Not only that, but if she were to maintain the same level of support she received in the two surveys conducted after the first debate, she would need 10 additional qualifying polls to be conducted before the next debate to eclipse Gov. Her biggest success has been the debate and by all accounts she won that,” she said. “She might be good enough for a vice presidential pick, but in terms of fundraising numbers and poll numbers, it’s still not good enough for the nomination.”

There are a couple of things working against her: Historically, the nomination comes after the second run for president, though President Obama broke those rules in 2008. Ann Selzer, who conducts one Iowa poll. “I think it’s hard to defend, purely from a math perspective.” Many Republican strategists lamented the fact that Mrs. Commentary by Mark Macias, head of Macias PR, a global public-relations firm, that has run media and branding campaigns for politicians, tech start-ups, financial firms, nonprofits and companies.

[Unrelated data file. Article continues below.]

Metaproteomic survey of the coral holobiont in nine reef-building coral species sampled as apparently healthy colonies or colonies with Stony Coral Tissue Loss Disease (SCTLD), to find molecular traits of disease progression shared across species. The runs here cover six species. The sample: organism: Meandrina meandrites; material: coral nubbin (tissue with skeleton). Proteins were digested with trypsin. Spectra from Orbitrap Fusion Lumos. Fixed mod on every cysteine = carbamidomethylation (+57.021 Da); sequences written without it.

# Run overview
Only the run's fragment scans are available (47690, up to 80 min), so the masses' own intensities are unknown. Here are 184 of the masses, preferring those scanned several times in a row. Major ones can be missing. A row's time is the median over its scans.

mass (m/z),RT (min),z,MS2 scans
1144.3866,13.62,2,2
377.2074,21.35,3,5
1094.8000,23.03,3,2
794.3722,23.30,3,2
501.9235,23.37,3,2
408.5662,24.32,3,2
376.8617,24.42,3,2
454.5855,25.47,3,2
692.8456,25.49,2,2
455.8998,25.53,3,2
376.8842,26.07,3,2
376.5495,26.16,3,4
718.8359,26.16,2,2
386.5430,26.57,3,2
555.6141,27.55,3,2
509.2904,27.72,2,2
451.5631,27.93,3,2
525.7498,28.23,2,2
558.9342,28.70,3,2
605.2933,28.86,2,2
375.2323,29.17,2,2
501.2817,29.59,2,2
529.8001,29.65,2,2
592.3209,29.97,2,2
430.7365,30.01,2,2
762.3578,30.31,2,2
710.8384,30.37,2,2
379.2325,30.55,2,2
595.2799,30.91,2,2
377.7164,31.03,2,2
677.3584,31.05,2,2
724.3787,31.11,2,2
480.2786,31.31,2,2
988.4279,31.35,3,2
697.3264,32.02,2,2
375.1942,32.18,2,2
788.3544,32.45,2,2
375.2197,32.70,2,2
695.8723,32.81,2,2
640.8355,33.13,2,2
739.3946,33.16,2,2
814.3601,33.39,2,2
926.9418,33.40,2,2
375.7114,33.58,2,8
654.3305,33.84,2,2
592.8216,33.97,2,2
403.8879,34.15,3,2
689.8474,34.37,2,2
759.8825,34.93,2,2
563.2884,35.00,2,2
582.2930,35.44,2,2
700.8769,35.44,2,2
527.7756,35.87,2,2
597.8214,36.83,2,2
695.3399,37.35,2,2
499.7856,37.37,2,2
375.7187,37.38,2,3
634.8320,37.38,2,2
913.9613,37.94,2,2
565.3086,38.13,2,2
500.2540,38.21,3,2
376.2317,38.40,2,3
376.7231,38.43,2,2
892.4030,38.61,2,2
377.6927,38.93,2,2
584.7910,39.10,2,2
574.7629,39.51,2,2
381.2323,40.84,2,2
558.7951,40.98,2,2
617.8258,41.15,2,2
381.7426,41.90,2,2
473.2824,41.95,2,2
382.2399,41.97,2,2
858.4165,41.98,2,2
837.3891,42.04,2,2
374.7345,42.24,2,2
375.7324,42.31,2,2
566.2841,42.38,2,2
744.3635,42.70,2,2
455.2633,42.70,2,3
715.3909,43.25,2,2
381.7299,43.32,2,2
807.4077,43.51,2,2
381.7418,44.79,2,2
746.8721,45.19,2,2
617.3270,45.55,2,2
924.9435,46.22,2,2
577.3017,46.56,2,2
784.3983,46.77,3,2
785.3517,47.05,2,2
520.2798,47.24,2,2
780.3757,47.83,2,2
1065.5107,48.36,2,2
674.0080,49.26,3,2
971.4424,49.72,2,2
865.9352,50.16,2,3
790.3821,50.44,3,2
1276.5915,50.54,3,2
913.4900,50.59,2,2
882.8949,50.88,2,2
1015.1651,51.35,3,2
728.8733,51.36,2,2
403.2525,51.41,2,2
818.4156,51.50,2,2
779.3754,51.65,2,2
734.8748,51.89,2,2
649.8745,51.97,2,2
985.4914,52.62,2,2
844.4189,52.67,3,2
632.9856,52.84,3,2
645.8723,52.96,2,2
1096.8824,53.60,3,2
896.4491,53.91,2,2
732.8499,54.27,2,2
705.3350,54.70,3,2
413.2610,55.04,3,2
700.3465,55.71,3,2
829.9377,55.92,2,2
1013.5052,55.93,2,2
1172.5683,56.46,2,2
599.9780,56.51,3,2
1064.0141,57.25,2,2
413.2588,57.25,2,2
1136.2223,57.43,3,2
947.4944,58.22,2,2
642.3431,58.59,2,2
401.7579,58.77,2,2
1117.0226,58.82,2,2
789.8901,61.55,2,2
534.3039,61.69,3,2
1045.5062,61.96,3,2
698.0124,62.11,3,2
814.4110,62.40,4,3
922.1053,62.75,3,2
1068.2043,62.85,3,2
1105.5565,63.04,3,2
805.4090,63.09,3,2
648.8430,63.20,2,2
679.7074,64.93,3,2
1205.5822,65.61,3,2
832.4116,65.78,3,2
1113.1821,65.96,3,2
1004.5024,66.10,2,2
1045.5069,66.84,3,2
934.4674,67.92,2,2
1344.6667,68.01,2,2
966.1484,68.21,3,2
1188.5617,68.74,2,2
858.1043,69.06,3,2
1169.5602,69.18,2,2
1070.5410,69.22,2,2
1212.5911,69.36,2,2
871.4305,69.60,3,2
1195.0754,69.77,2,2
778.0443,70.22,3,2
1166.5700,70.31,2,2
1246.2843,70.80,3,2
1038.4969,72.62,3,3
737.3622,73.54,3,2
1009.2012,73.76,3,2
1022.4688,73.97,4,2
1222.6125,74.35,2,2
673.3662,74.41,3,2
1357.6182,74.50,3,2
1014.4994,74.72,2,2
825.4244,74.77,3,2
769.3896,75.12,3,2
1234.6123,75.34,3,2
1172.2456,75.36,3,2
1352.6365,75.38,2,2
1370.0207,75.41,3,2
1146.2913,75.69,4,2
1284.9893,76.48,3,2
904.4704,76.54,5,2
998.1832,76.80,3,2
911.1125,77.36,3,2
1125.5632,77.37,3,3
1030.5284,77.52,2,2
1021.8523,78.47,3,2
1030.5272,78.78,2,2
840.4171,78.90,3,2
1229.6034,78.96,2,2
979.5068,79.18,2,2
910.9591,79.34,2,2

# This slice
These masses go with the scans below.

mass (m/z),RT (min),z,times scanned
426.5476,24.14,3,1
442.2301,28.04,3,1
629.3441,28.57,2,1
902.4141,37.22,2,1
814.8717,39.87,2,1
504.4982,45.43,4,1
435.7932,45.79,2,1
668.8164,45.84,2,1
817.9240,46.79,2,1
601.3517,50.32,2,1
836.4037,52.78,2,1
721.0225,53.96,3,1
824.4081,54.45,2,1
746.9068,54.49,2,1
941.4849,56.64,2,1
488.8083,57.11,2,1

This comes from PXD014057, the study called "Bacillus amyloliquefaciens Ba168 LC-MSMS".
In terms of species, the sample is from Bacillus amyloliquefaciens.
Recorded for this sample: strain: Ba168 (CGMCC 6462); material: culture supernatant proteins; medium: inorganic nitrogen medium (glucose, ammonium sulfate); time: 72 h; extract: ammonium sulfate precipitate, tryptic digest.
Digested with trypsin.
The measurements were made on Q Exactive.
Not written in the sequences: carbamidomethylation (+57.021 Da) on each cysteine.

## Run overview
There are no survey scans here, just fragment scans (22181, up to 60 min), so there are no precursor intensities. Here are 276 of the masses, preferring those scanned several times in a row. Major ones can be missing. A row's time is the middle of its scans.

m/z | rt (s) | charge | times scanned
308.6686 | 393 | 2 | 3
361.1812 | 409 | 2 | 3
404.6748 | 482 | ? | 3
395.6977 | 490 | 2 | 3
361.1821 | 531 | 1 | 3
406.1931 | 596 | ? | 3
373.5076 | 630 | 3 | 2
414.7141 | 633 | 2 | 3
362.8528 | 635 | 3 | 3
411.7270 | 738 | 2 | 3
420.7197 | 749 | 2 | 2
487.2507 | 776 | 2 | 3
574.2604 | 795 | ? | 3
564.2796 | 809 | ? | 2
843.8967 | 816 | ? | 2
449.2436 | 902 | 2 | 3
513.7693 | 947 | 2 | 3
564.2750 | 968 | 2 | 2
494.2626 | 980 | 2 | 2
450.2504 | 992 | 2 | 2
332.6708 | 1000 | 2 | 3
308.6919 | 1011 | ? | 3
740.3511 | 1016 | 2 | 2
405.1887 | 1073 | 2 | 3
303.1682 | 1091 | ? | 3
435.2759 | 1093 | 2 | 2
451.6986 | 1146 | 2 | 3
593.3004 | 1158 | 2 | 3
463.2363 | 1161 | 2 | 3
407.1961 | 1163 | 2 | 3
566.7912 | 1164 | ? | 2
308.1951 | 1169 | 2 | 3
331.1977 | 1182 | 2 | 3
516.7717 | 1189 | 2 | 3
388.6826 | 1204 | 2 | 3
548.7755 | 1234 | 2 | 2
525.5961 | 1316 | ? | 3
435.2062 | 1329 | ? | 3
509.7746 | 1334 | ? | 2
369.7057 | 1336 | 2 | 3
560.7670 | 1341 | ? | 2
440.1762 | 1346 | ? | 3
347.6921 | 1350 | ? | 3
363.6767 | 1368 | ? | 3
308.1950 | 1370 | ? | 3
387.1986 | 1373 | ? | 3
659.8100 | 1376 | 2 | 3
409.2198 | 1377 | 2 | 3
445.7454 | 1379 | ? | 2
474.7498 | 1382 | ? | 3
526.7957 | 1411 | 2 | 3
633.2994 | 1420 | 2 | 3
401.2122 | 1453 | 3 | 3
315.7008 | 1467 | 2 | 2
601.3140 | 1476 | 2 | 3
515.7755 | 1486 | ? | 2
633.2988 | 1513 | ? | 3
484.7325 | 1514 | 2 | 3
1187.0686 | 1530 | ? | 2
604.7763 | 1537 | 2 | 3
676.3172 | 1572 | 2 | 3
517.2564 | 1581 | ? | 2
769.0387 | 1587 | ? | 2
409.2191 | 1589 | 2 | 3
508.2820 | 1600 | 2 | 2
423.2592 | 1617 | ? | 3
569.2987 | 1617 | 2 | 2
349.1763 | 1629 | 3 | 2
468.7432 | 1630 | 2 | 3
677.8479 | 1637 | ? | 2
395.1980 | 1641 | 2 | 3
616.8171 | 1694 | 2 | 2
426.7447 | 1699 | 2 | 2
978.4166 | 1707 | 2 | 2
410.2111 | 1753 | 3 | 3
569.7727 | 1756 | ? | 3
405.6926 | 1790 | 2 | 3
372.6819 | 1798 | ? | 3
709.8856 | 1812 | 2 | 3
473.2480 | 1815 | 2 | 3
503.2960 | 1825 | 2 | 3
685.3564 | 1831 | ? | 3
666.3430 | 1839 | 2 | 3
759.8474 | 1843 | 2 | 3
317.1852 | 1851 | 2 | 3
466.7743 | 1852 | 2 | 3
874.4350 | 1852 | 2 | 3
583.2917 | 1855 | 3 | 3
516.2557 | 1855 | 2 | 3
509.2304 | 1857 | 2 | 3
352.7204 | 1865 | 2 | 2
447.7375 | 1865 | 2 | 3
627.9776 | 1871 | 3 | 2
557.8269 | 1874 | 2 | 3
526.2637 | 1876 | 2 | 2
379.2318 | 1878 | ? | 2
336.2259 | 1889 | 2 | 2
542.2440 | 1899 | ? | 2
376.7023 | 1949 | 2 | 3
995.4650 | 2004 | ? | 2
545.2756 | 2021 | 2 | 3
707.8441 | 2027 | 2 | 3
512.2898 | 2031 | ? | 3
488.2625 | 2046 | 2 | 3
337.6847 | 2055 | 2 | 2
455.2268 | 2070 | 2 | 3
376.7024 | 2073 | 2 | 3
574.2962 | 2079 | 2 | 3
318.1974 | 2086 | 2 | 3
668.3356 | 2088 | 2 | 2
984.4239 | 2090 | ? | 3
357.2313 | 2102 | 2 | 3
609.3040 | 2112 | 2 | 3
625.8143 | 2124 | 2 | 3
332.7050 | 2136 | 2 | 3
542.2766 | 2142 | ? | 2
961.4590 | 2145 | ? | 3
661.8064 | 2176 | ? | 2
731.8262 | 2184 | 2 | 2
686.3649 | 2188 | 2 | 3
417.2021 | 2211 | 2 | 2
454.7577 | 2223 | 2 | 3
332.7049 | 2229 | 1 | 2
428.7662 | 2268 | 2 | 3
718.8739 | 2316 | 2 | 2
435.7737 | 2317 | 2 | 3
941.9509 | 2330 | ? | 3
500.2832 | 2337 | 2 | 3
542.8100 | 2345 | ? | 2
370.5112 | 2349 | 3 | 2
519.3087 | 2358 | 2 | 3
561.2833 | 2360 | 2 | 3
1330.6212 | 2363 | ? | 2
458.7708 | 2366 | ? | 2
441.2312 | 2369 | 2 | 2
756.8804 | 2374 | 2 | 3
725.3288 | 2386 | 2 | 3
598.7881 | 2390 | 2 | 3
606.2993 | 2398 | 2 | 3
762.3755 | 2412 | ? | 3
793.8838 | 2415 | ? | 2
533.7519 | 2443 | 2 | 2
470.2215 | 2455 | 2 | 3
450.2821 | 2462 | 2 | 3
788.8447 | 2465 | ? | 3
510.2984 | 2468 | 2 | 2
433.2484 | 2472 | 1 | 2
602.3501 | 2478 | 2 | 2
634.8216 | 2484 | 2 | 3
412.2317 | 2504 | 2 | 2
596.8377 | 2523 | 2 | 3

But, he added, “Rigging it to help or hurt one candidate does not.” Katie Packer Gage, a partner at Burning Glass, a firm that advises Republicans on tailoring their messages to women, said that while Ms. Fiorina had gained a lot of attention and had “made a real impact” on the debate in the Republican Party, she should not receive any special treatment. “It is unfortunate, but I don’t think the party or the network can change the rules for any one candidate,” Ms.